Torn on Oblitus

Welcome Time Wasters!

I gotta admit, I didn’t expect to be playing something published by Adult Swim Games that has nothing to do with one of its shows. But that’s exactly what I got with Oblitus.

Oblitus is a side-scrolling adventure game that puts players in the role of Parvus, a man with no memory. Parvus has been tasked with killing four guardians that lie in different areas of his world. He isn’t told why he must do this, but he takes up his spear to complete his quest.

Caarrlll! We said we’d all attack at the same time!

Oblitus has a heavy focus on adventuring to discover hidden benefits, such as armor and enchantments, in the world. The game totes itself as having a “procedurally-generated” world. However, the world of the game never really changes. There might be a minor difference here or there, but the world stays 95% the same in every playthrough. The only thing that really does change is what items appear at what locations. Heck, even the spawn points for these items don’t change at all.

Oblitus’ other main focus is combat, and it does it very well. Parvus carries a spear that he can use for stabbing enemies, he can also throw it at opponents and it will automatically return to him after a short time. Other skills he has include being able to dodge roll, jump and block with his shield. If timed correctly, he can also parry enemy attacks with his shield and use his spear to perform a long jump after rolling. Players will have to master all of this to have a hope against the various enemies and bosses in the game.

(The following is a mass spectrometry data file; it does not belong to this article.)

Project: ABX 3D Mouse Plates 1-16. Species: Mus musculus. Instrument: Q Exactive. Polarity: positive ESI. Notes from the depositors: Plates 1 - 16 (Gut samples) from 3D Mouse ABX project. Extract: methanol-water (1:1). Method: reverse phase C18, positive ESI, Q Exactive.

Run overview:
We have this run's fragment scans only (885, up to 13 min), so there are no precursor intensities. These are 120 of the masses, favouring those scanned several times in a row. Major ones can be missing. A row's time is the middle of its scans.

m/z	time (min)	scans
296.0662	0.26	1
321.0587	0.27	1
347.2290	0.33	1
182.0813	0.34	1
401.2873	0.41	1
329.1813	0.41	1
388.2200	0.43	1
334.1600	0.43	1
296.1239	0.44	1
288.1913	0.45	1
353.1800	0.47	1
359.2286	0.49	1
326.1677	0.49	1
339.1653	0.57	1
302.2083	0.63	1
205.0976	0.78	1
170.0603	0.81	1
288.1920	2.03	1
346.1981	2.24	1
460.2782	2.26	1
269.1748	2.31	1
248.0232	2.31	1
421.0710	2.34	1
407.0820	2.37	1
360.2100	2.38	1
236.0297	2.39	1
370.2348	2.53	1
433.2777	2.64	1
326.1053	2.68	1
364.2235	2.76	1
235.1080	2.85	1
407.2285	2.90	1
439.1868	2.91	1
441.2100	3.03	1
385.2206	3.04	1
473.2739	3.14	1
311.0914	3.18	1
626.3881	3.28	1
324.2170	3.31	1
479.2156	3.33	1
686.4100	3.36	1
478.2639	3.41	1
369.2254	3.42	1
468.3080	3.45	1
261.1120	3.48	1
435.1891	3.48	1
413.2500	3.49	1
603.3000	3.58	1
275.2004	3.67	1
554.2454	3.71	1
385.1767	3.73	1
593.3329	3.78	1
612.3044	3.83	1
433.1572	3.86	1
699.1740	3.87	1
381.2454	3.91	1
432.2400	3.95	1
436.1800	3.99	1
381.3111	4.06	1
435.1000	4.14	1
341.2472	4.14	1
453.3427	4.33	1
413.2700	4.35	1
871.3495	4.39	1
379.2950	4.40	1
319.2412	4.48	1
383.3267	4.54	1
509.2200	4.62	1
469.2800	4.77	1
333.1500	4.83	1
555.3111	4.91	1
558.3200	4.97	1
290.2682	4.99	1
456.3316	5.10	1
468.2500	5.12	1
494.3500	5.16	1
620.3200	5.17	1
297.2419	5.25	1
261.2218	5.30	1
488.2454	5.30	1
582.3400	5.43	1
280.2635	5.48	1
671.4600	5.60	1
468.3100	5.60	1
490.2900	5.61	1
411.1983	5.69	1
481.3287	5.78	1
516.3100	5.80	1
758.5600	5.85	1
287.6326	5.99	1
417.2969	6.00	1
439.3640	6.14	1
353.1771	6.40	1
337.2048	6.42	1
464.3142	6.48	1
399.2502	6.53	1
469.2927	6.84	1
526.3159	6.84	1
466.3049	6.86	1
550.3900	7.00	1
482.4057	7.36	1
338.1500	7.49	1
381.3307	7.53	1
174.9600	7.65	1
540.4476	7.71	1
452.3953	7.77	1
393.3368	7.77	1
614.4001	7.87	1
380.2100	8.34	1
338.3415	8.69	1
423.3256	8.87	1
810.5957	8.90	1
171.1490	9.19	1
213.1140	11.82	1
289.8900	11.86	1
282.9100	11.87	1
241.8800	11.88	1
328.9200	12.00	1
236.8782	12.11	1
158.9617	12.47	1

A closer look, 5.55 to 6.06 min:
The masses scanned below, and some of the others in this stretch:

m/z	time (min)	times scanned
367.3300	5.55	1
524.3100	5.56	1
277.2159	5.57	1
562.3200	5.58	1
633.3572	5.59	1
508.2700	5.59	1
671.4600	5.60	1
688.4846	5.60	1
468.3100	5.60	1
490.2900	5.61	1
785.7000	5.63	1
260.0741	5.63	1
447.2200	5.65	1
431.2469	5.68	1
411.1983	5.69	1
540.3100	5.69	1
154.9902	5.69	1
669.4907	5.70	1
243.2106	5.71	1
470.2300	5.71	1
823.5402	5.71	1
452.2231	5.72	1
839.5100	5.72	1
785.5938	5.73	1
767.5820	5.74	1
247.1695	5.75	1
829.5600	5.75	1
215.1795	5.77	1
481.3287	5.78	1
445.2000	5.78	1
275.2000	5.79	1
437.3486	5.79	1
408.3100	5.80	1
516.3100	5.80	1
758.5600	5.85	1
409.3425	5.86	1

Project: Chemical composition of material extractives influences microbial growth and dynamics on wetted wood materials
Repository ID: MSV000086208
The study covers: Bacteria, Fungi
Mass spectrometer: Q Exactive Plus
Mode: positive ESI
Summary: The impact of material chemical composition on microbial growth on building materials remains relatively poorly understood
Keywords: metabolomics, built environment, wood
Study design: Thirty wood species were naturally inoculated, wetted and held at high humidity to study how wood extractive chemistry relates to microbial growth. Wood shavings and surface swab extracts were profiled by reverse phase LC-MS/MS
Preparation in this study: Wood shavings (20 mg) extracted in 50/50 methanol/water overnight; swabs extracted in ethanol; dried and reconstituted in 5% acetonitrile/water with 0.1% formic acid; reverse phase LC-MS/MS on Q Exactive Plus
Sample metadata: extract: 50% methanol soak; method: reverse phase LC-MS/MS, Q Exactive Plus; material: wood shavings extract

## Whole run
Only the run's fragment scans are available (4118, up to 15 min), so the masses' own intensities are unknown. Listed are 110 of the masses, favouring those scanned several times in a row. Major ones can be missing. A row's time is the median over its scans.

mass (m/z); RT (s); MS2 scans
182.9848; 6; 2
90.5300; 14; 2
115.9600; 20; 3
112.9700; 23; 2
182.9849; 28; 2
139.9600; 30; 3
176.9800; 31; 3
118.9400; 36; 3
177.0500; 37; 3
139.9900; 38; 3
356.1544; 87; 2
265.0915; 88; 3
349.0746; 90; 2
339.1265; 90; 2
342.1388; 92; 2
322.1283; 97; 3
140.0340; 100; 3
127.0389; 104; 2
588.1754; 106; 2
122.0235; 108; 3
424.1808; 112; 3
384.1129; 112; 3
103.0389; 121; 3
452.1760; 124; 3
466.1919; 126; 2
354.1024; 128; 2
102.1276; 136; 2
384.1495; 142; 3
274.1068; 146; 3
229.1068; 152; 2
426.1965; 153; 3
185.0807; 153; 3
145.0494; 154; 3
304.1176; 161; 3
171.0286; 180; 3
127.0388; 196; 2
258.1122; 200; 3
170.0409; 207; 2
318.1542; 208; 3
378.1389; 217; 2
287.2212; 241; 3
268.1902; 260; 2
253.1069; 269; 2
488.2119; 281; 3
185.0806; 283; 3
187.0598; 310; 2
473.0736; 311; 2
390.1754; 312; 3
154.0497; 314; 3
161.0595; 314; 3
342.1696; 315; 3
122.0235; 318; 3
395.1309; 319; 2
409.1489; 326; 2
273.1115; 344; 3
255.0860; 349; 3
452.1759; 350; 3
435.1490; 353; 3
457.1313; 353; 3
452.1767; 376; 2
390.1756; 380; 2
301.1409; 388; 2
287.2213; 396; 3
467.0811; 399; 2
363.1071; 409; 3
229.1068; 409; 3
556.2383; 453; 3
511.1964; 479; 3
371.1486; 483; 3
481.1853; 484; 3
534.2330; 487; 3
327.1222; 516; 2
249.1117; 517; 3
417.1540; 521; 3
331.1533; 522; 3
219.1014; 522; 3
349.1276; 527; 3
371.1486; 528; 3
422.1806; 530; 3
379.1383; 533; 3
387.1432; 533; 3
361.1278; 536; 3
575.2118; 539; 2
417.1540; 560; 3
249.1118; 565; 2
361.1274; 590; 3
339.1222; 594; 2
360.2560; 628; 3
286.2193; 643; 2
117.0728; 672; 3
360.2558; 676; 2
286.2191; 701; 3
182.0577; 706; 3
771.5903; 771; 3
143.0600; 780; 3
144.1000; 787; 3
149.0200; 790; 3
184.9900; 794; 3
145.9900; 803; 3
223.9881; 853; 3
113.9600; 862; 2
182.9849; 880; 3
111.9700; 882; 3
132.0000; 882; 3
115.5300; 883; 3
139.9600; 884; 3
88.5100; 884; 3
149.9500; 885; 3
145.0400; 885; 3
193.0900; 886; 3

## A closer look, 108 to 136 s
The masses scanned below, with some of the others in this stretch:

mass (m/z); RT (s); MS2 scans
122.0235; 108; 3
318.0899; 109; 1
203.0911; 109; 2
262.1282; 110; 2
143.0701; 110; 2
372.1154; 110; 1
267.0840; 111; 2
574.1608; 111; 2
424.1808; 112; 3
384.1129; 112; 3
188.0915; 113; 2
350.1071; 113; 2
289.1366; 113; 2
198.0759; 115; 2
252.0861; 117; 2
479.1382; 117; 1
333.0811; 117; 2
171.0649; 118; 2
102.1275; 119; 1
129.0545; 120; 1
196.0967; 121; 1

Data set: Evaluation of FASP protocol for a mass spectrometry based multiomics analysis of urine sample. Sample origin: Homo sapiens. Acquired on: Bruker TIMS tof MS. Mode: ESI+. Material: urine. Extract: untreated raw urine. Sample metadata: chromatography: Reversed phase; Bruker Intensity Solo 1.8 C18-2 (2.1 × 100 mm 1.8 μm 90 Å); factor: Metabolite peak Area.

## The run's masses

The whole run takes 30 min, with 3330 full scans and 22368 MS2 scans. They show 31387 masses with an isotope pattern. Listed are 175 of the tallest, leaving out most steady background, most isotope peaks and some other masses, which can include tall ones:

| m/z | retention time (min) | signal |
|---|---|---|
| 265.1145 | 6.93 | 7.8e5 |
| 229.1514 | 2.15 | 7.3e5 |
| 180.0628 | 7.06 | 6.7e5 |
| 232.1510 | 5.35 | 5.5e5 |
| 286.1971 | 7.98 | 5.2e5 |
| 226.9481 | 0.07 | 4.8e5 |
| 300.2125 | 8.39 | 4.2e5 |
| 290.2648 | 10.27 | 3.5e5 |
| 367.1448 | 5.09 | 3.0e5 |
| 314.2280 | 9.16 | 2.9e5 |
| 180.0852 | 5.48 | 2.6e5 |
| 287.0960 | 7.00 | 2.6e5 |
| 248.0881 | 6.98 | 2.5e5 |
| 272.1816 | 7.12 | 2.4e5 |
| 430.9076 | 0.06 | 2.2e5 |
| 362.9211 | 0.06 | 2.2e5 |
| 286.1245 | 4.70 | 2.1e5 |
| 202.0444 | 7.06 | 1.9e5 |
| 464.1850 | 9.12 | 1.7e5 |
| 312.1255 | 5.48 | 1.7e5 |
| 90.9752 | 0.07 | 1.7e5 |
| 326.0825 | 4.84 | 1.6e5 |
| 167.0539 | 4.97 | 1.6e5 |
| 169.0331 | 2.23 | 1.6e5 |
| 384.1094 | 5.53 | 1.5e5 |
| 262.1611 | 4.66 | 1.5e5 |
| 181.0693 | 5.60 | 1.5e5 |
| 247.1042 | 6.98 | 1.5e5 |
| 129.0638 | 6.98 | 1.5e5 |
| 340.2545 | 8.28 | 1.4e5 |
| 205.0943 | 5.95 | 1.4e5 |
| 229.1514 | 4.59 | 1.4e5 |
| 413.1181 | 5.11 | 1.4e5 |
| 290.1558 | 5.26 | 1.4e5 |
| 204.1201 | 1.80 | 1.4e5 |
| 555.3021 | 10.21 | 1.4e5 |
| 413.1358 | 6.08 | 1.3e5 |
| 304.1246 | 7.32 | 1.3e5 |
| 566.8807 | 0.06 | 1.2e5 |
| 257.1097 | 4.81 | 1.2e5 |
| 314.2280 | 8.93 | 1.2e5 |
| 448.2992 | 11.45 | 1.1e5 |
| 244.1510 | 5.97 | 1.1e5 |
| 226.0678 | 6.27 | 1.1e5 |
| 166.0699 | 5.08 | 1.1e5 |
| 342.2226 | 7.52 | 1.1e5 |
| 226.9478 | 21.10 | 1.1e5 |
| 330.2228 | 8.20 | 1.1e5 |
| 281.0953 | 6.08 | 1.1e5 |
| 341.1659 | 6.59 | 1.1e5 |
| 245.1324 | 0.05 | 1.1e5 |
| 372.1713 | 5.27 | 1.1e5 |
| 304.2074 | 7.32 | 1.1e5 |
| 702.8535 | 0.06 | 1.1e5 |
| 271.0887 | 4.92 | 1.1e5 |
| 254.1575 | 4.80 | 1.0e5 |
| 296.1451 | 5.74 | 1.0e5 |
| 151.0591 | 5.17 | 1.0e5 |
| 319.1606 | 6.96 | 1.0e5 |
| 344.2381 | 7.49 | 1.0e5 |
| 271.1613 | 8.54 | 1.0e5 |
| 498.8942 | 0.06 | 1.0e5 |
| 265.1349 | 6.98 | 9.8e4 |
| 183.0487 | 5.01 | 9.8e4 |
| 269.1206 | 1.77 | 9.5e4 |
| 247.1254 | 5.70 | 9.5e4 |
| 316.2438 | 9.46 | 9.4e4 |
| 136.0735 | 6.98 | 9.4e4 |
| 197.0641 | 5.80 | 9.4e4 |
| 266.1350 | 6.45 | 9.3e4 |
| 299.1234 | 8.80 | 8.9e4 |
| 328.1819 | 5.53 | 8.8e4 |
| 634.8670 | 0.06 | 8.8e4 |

Speaking of bosses, Oblitus does them right. Each of the four bosses have their own unique feel and mechanics to them and players will have to learn quick if they don’t want to die. Bosses also don’t have horribly obvious weak point, which is such a welcoming feature over the barrage of glowing spots many games use to guide players along.

If it isn’t already clear, Oblitus is meant to be a tough game. However, I think the developer may have went a little overboard. I say this because the game has permadeath and no saving. Permadeath is already a pretty mean concept in a game, but pair it up with bosses that have one-hit kill attacks and it just becomes downright stupid. The game has no checkpoints or save locations, so players will have to start off from the beginning every time they die. The lack of save and check points also means that there’s no way to quit the game midplay without losing everything done up to that point. The game could really benefit from just adding in temporary saves that are deleted when the player loads them up or dies.

It was this day that I learned about the circle of life.

The graphics in Oblitus are great. It offers players really detailed environments and has a protagonist that really sticks out appearance-wise. One of the smartest decisions the developer made was to avoid pixel graphics. I love them, but no one can deny that the indie game market is flooded with them. This one decision really helps the game stand out.

Another triumph for Oblitus is its audio. The sound effects work well with the game and are spot-on at representing what’s happening on screen. Better than this is the music. It’s got a tribal feel to it and that alone was an interesting choice, but it’s even better because it perfectly syncs with the game to make a wonderful atmosphere.

I’m really torn on Oblitus. The game has so much good going for it. However, the few mistakes it does have are major. Permadeath, no saving and the misleading it does by saying it’s procedurally generated are some really nasty marks against it. On the flip side, the game has great audio and visuals and it’s combat is really solid. However, the $15 price point does it in. I just can’t justify this game for that price. By all means, pick this game up when it’s on sale, but don’t pay full price for something that feels half done.

Oblitus earns 2.5 GiN Gems out of 5!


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